In this video, Nathan Gilbert shares fond memories of being a Boy Scout, and recounts a lot of life lessons learned during his Scout days.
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Carpenter Nathan Gilbert grew up in the Boy Scout program. Starting as a Cub Scout and finishing as an Eagle Scout, he has fond memories and a lot of life lessons. To this day, the Scouts are still near and dear to his heart.
It All Started Early
Nathan got into the Scout program at an early age, starting his journey as a Cub Scout. As an introduction to the Boy Scouts program, Nathan learned basic skills like how to cook safely, how to be around fires, basic first aid, and how to handle knives.
Nathan loved it so much that he continued through to Boy Scouts. At this level, merit badges became the focus, with some badges being mandatory (first aid, government, and swimming) for example), and others being elective.
Reaching Eagle Scout
Eagle Scout is the highest honor for Boy Scouts, and Nathan earned the title. His Eagle Scout project involved taking the paper layout of a veteran’s cemetery and turning it into a digital file. He recorded all of the veteran’s names and their locations and turned the digital file over to the American Legion. He also replaced the old markers that symbolized the veteran’s resting place and replaced them with new markers, allowing Boy Scout troops to replace the American Flags each year.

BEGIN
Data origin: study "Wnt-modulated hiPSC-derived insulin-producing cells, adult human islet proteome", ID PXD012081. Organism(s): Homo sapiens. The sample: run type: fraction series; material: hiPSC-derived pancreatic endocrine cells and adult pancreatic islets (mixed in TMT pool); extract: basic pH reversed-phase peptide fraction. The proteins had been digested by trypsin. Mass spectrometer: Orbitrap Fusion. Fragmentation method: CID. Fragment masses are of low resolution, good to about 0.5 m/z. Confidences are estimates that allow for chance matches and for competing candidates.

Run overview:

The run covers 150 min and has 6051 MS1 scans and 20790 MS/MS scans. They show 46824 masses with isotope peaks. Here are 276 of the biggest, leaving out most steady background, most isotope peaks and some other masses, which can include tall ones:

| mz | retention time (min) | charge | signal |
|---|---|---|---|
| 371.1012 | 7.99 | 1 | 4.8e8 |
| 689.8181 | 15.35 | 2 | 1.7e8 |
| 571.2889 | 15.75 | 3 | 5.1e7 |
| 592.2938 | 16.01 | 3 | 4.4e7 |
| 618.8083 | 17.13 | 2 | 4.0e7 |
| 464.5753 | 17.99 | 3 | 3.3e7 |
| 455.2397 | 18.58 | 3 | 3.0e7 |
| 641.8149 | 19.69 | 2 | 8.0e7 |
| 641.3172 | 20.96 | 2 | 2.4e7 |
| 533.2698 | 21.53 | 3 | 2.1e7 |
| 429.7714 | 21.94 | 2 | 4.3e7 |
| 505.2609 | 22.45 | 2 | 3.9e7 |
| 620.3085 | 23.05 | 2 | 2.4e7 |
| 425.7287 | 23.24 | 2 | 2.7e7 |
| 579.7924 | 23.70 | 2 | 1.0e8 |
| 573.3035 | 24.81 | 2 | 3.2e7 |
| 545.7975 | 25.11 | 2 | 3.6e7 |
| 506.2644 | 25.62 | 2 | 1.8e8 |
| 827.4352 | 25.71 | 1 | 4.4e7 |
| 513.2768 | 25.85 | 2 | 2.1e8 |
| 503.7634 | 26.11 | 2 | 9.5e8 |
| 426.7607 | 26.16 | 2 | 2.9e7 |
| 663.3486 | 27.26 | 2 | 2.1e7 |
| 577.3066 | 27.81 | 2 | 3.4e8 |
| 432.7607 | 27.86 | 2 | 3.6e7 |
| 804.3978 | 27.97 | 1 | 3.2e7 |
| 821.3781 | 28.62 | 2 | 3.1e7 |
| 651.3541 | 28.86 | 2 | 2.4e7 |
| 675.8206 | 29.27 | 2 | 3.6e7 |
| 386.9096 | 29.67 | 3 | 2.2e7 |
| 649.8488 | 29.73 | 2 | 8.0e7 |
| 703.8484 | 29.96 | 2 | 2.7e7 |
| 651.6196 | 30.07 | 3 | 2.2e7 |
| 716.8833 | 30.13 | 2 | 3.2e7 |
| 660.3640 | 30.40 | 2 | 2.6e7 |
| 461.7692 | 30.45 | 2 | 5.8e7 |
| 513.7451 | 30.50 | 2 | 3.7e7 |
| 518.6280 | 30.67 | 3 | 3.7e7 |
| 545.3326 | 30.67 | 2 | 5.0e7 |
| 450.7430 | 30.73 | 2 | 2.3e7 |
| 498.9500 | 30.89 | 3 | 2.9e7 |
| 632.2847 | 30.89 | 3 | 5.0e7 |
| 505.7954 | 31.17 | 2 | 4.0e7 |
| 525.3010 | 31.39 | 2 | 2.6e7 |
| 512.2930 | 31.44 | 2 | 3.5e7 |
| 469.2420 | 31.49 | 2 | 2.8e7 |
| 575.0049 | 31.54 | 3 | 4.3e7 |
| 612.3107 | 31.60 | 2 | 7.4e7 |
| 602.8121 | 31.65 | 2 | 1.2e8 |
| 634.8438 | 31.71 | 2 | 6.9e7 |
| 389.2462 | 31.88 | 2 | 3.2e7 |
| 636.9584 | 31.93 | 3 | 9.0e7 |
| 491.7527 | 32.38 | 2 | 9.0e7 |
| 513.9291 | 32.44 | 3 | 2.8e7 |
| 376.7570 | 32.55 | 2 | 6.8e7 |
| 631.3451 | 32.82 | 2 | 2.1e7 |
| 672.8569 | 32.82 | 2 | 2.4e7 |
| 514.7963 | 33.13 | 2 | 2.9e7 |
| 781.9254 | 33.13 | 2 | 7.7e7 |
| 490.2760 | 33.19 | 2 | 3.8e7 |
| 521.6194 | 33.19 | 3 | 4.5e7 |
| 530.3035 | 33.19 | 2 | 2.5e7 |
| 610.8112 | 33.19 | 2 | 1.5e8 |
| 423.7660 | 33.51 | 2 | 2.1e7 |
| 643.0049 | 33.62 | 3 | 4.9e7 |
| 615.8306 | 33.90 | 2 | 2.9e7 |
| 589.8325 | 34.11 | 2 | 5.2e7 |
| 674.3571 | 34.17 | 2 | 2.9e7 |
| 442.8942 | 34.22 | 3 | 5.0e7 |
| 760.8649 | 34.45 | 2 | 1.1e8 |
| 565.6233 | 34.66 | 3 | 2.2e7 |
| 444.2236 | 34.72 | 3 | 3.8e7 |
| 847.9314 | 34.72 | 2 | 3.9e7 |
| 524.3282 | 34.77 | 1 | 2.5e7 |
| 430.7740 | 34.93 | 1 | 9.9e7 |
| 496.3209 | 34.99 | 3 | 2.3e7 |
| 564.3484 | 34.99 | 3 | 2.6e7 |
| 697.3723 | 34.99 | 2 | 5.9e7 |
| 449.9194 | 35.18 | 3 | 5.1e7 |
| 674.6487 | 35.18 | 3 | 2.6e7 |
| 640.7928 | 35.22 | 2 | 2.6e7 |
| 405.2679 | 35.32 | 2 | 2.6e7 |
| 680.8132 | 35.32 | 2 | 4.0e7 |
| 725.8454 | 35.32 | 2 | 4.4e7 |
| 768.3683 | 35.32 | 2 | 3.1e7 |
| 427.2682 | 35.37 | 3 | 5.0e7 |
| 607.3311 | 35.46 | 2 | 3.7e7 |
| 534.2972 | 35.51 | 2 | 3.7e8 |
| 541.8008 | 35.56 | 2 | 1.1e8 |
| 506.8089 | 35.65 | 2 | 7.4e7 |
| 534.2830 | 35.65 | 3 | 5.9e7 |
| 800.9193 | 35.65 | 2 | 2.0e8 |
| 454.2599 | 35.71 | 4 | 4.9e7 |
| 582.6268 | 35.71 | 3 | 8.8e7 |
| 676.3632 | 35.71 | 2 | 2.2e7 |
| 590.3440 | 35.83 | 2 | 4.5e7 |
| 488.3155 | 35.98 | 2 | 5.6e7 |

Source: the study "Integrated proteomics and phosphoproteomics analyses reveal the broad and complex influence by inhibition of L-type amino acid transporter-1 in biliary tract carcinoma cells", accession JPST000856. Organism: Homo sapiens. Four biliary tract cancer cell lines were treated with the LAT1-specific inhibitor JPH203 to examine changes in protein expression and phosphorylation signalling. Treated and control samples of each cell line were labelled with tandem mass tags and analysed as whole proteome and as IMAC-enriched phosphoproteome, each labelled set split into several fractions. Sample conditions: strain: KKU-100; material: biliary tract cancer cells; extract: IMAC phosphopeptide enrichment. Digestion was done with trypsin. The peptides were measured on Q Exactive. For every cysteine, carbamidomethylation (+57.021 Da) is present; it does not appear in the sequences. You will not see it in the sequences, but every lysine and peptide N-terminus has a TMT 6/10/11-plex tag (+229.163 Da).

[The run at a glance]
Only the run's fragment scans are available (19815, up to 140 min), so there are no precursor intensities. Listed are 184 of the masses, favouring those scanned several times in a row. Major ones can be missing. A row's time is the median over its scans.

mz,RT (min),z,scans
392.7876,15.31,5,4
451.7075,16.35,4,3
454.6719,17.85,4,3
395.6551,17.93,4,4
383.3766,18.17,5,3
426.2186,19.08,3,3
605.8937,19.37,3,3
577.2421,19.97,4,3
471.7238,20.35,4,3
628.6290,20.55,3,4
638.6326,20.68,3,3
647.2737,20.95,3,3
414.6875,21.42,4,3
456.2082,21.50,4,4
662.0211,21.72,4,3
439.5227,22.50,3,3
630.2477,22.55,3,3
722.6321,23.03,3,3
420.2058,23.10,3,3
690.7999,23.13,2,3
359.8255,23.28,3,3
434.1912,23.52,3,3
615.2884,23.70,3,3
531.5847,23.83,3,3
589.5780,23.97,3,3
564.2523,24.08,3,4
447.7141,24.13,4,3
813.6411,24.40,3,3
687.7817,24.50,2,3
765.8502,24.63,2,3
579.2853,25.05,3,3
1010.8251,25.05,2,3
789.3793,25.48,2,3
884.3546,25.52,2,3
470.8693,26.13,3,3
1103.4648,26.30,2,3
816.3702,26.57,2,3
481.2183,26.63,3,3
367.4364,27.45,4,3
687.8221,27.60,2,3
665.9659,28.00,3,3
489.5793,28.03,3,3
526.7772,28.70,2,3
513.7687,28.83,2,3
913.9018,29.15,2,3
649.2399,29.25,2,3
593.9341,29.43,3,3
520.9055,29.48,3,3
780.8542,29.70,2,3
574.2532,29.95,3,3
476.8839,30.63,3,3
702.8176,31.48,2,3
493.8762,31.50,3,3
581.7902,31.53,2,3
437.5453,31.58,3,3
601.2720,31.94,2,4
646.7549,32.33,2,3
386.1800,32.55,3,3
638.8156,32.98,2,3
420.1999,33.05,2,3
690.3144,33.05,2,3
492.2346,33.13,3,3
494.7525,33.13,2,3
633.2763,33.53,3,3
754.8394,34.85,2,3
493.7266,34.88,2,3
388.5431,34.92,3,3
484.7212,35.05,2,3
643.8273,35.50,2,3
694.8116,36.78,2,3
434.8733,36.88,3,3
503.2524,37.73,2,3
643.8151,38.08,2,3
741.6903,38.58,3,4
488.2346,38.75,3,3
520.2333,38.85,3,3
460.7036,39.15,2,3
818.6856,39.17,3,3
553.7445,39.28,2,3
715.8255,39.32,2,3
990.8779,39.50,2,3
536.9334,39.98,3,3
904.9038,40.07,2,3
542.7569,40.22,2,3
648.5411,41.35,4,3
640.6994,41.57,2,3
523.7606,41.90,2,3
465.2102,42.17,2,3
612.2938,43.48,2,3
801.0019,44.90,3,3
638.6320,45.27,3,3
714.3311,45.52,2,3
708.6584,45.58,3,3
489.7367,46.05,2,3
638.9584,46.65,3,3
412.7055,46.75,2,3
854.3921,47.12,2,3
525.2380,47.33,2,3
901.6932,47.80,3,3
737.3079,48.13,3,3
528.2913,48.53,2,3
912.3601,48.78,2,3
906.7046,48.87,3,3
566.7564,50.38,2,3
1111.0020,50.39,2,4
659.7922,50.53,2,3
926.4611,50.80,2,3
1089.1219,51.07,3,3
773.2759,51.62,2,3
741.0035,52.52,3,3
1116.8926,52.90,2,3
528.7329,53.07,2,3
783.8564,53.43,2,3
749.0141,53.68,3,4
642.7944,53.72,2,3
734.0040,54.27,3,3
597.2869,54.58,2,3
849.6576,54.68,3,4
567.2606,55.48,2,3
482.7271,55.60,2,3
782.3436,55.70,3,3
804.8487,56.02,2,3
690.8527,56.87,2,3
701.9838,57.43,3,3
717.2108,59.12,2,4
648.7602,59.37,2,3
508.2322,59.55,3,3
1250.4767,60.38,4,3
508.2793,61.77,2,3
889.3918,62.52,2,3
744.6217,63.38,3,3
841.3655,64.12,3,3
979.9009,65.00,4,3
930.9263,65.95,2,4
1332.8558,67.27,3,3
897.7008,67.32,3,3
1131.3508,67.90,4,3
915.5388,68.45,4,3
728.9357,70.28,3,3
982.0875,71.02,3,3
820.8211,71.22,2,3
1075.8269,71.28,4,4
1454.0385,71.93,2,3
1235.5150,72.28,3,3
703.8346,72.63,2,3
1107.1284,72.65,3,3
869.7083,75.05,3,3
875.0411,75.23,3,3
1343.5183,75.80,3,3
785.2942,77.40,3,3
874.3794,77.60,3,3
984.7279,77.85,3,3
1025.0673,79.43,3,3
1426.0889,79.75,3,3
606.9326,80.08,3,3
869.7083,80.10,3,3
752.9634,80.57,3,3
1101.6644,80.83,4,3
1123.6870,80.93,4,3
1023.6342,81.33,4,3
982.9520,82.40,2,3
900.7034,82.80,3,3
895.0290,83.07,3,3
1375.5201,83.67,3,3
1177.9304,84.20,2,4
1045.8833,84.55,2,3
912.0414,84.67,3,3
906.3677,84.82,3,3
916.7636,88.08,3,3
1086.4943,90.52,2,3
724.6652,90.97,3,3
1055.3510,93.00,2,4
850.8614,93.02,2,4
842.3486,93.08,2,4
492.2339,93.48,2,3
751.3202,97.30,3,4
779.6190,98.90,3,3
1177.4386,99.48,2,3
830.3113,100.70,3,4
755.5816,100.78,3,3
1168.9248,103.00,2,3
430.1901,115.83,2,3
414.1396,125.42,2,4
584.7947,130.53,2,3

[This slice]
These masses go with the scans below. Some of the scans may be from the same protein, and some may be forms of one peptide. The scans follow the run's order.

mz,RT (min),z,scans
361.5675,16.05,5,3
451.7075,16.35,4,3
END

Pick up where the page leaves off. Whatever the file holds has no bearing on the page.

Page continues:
Scouts Are Full of Life Skills
Nathan believes that Boys Scouts is full of life lessons. He believes the main takeaway from a journey through the Boy Scouts program is leadership, but also self-sufficiency, communication, and situational awareness and control.
These are lessons he hopes his daughters will learn when they join the Girl Scouts. In fact, Nathan’s father is still a troop leader, his niece, Audrey, is a Brownie Scout, and his sister helps with the troop as well. He hopes his niece will take leadership, confidence, and problem-solving skills away from her time in the Girl Scouts.
The Scouts Are Still Out There
Nathan wants people to know that the scouts are still out there. He believes the program can still teach a lot of life lessons and be plenty of fun. He encourages people to check out a local troop and give it a try.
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Why Nathan Loved Being a Boy Scout | Ask This Old House